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  4. A Poplar by William Faulkner
A Poplar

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Why do you shiver there
Between the white river and the road?
You are not cold,
With the sun light dreaming about you;
And yet you lift your pliant supplicating arms as though
To draw clouds from the sky to hide your slenderness.

You are a young girl
Trembling in the throes of ecstatic modesty,
A white objective girl
Whose clothing has been forcibly taken away from her.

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A Poplar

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    One of the 20th century’s greatest novelists, William Cuthbert Falkner, as his name was originally spelled, never graduated from high school. He was born in New Albany, Mississippi, the first of four sons, and moved with his family to Oxford, Mississippi, at the age of five. As a young man, influenced by the work of English poets A.E. Housman and Algernon Charles Swinburne, he began writing poems that explored Romantic themes of lost love and natural beauty.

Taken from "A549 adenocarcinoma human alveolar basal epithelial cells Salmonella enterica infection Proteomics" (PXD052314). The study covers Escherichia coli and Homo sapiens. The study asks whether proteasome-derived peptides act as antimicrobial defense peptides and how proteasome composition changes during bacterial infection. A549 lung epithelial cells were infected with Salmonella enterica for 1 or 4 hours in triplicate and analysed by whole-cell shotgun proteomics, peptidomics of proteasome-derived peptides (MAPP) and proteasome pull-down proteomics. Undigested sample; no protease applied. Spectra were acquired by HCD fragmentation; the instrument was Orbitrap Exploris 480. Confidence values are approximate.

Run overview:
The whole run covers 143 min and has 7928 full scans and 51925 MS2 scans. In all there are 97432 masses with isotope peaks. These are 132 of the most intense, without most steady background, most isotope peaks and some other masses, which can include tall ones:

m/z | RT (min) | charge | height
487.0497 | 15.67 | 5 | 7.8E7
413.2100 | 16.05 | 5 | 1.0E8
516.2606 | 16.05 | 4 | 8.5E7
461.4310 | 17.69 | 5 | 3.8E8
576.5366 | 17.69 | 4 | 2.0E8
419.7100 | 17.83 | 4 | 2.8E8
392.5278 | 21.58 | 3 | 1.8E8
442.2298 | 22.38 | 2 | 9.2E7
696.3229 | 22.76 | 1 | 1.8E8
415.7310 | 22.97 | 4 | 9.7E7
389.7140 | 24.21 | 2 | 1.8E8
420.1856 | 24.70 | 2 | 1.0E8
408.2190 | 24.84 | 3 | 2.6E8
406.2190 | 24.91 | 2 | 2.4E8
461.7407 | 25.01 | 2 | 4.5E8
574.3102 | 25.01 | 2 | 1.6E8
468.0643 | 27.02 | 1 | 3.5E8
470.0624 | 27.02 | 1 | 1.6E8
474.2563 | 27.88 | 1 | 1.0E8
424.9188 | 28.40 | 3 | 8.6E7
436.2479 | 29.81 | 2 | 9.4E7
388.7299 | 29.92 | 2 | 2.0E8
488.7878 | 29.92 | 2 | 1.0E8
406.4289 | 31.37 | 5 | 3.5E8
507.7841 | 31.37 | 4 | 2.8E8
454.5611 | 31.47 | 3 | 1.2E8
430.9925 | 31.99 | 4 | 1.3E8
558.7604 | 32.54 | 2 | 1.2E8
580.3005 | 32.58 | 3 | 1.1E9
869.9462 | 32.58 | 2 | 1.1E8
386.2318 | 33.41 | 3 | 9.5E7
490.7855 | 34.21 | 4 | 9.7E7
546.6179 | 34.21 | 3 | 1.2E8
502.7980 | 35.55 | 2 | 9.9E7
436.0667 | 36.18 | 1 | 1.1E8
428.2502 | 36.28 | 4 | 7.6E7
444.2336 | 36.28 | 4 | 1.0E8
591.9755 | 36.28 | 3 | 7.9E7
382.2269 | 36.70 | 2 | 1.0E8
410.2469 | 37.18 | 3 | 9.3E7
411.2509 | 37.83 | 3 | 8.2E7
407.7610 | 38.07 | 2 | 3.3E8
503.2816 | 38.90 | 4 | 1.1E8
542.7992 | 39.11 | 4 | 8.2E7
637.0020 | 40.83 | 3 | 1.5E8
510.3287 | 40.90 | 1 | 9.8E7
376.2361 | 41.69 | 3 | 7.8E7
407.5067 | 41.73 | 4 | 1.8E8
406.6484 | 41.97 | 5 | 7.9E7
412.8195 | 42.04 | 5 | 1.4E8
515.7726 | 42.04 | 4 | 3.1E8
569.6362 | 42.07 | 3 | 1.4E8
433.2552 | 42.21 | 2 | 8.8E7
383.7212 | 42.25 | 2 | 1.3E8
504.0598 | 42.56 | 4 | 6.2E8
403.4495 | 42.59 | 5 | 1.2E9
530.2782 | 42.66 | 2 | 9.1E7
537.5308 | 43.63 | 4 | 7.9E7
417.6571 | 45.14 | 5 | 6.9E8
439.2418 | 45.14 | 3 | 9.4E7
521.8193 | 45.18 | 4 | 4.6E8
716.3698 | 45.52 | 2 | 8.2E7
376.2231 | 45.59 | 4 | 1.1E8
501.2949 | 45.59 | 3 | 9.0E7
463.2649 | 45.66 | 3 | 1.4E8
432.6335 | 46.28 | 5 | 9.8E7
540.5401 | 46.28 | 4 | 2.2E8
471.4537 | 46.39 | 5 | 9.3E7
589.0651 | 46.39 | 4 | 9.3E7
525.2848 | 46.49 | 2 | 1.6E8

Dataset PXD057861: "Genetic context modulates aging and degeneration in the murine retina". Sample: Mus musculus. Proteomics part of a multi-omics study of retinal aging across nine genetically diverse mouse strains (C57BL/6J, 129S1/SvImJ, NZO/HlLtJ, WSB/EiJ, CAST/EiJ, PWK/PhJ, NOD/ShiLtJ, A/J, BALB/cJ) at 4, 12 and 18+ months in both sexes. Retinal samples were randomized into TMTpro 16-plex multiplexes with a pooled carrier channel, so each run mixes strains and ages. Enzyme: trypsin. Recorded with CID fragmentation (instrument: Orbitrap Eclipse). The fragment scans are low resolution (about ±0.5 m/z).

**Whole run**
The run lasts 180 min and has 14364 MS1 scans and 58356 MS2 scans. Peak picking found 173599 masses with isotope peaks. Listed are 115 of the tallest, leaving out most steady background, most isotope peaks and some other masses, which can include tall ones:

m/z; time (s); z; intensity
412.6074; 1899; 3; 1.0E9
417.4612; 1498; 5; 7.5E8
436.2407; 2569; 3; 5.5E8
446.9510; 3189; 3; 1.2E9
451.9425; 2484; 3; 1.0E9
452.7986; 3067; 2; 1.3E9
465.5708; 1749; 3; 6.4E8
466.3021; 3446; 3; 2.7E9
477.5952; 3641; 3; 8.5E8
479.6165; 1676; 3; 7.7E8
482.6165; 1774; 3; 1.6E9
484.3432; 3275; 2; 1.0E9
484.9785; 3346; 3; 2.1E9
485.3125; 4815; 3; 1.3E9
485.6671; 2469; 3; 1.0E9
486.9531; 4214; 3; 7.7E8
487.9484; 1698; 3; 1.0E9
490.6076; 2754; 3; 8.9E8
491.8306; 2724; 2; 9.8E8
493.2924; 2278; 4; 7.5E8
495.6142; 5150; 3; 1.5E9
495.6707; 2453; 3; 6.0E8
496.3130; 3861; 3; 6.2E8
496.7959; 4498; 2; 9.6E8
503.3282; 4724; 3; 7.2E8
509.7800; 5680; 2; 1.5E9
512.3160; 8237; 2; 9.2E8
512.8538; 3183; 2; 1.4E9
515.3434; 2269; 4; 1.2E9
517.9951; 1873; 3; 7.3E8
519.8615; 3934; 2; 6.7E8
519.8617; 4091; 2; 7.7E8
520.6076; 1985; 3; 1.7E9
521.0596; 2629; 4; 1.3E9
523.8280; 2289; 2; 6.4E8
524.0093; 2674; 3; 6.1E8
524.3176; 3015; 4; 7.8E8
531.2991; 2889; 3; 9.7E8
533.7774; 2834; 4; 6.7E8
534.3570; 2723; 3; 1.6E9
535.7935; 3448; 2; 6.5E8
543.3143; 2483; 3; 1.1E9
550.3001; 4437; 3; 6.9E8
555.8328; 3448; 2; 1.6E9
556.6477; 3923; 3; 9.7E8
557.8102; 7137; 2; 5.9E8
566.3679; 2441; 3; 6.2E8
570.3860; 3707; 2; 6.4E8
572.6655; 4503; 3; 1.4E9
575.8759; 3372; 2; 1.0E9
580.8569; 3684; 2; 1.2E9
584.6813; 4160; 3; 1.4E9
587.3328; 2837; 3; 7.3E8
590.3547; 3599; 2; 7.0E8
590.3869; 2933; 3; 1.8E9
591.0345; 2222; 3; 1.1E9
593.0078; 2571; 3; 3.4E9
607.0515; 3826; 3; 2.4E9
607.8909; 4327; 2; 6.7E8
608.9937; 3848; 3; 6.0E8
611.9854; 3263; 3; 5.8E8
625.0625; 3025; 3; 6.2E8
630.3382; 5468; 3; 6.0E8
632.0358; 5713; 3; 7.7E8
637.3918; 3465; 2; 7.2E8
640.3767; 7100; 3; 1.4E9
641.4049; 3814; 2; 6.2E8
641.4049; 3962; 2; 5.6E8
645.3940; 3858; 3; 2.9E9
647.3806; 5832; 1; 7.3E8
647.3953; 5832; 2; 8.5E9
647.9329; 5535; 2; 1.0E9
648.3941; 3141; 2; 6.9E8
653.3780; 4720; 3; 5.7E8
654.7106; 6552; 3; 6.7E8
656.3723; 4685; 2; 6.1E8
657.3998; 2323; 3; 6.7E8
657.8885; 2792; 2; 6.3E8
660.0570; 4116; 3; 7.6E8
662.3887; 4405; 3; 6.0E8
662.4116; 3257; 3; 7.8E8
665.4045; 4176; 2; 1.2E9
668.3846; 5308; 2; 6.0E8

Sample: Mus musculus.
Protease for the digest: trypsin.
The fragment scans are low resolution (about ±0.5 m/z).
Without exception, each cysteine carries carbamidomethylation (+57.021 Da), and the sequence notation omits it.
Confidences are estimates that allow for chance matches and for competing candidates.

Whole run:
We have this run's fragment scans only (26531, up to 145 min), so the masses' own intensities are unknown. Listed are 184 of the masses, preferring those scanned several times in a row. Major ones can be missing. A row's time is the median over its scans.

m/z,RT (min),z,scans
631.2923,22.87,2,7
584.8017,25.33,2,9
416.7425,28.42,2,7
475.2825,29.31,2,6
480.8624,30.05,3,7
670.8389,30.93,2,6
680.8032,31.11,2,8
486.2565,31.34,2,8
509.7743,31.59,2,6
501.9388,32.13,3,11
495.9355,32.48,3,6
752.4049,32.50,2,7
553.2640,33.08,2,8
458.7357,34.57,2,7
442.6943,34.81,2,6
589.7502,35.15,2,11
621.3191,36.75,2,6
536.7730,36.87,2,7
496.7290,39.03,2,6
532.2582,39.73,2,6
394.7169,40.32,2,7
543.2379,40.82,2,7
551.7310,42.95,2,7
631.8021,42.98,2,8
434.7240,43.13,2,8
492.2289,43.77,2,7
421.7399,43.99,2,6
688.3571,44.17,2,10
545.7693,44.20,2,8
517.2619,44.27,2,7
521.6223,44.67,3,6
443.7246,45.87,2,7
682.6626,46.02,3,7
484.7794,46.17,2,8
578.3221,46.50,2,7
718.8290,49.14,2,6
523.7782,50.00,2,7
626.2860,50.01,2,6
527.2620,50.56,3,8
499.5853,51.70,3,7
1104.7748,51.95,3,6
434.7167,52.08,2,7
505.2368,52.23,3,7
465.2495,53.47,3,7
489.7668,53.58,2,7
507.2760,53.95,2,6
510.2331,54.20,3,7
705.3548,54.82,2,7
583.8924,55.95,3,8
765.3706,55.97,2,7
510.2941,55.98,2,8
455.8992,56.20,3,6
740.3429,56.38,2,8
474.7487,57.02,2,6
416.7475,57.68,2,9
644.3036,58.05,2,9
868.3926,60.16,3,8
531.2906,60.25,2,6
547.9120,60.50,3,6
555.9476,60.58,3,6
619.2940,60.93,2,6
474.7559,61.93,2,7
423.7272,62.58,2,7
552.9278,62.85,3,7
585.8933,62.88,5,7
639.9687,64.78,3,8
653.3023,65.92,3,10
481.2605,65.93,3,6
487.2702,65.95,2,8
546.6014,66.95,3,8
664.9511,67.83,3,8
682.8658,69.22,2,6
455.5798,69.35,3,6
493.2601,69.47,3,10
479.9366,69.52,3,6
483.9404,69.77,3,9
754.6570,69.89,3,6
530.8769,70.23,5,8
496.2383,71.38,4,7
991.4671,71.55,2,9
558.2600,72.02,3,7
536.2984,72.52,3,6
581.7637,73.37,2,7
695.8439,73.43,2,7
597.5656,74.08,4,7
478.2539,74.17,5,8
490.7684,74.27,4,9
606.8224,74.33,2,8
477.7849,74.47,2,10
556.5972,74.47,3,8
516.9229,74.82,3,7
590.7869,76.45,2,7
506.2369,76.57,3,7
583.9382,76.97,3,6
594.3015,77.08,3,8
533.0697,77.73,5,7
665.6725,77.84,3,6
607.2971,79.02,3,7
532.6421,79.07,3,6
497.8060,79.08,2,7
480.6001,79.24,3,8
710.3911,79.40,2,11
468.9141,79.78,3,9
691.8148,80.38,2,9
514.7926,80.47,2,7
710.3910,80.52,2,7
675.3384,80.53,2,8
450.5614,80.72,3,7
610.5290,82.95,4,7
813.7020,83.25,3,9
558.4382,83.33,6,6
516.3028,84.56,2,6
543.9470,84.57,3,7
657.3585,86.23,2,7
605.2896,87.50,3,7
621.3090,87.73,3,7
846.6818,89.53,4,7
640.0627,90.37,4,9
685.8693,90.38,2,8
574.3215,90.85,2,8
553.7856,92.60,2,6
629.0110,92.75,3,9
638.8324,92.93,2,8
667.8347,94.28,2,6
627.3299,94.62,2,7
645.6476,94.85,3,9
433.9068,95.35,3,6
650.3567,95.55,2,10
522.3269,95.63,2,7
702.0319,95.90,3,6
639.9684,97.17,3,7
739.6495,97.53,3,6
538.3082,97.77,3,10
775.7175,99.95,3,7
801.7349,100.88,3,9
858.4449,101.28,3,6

After a brief stint in the Canadian Royal Air Force (where it is believed he claimed the “Faulkner” spelling), he enrolled at the University of Mississippi for three semesters, during which time he published his first poem, “L’Apres-Midi d’un Faune,” in the New Republic. In 1924 his first book, a poetry collection entitled The Marble Faun, was published.
    Soon thereafter, Faulkner moved to New Orleans, where he began...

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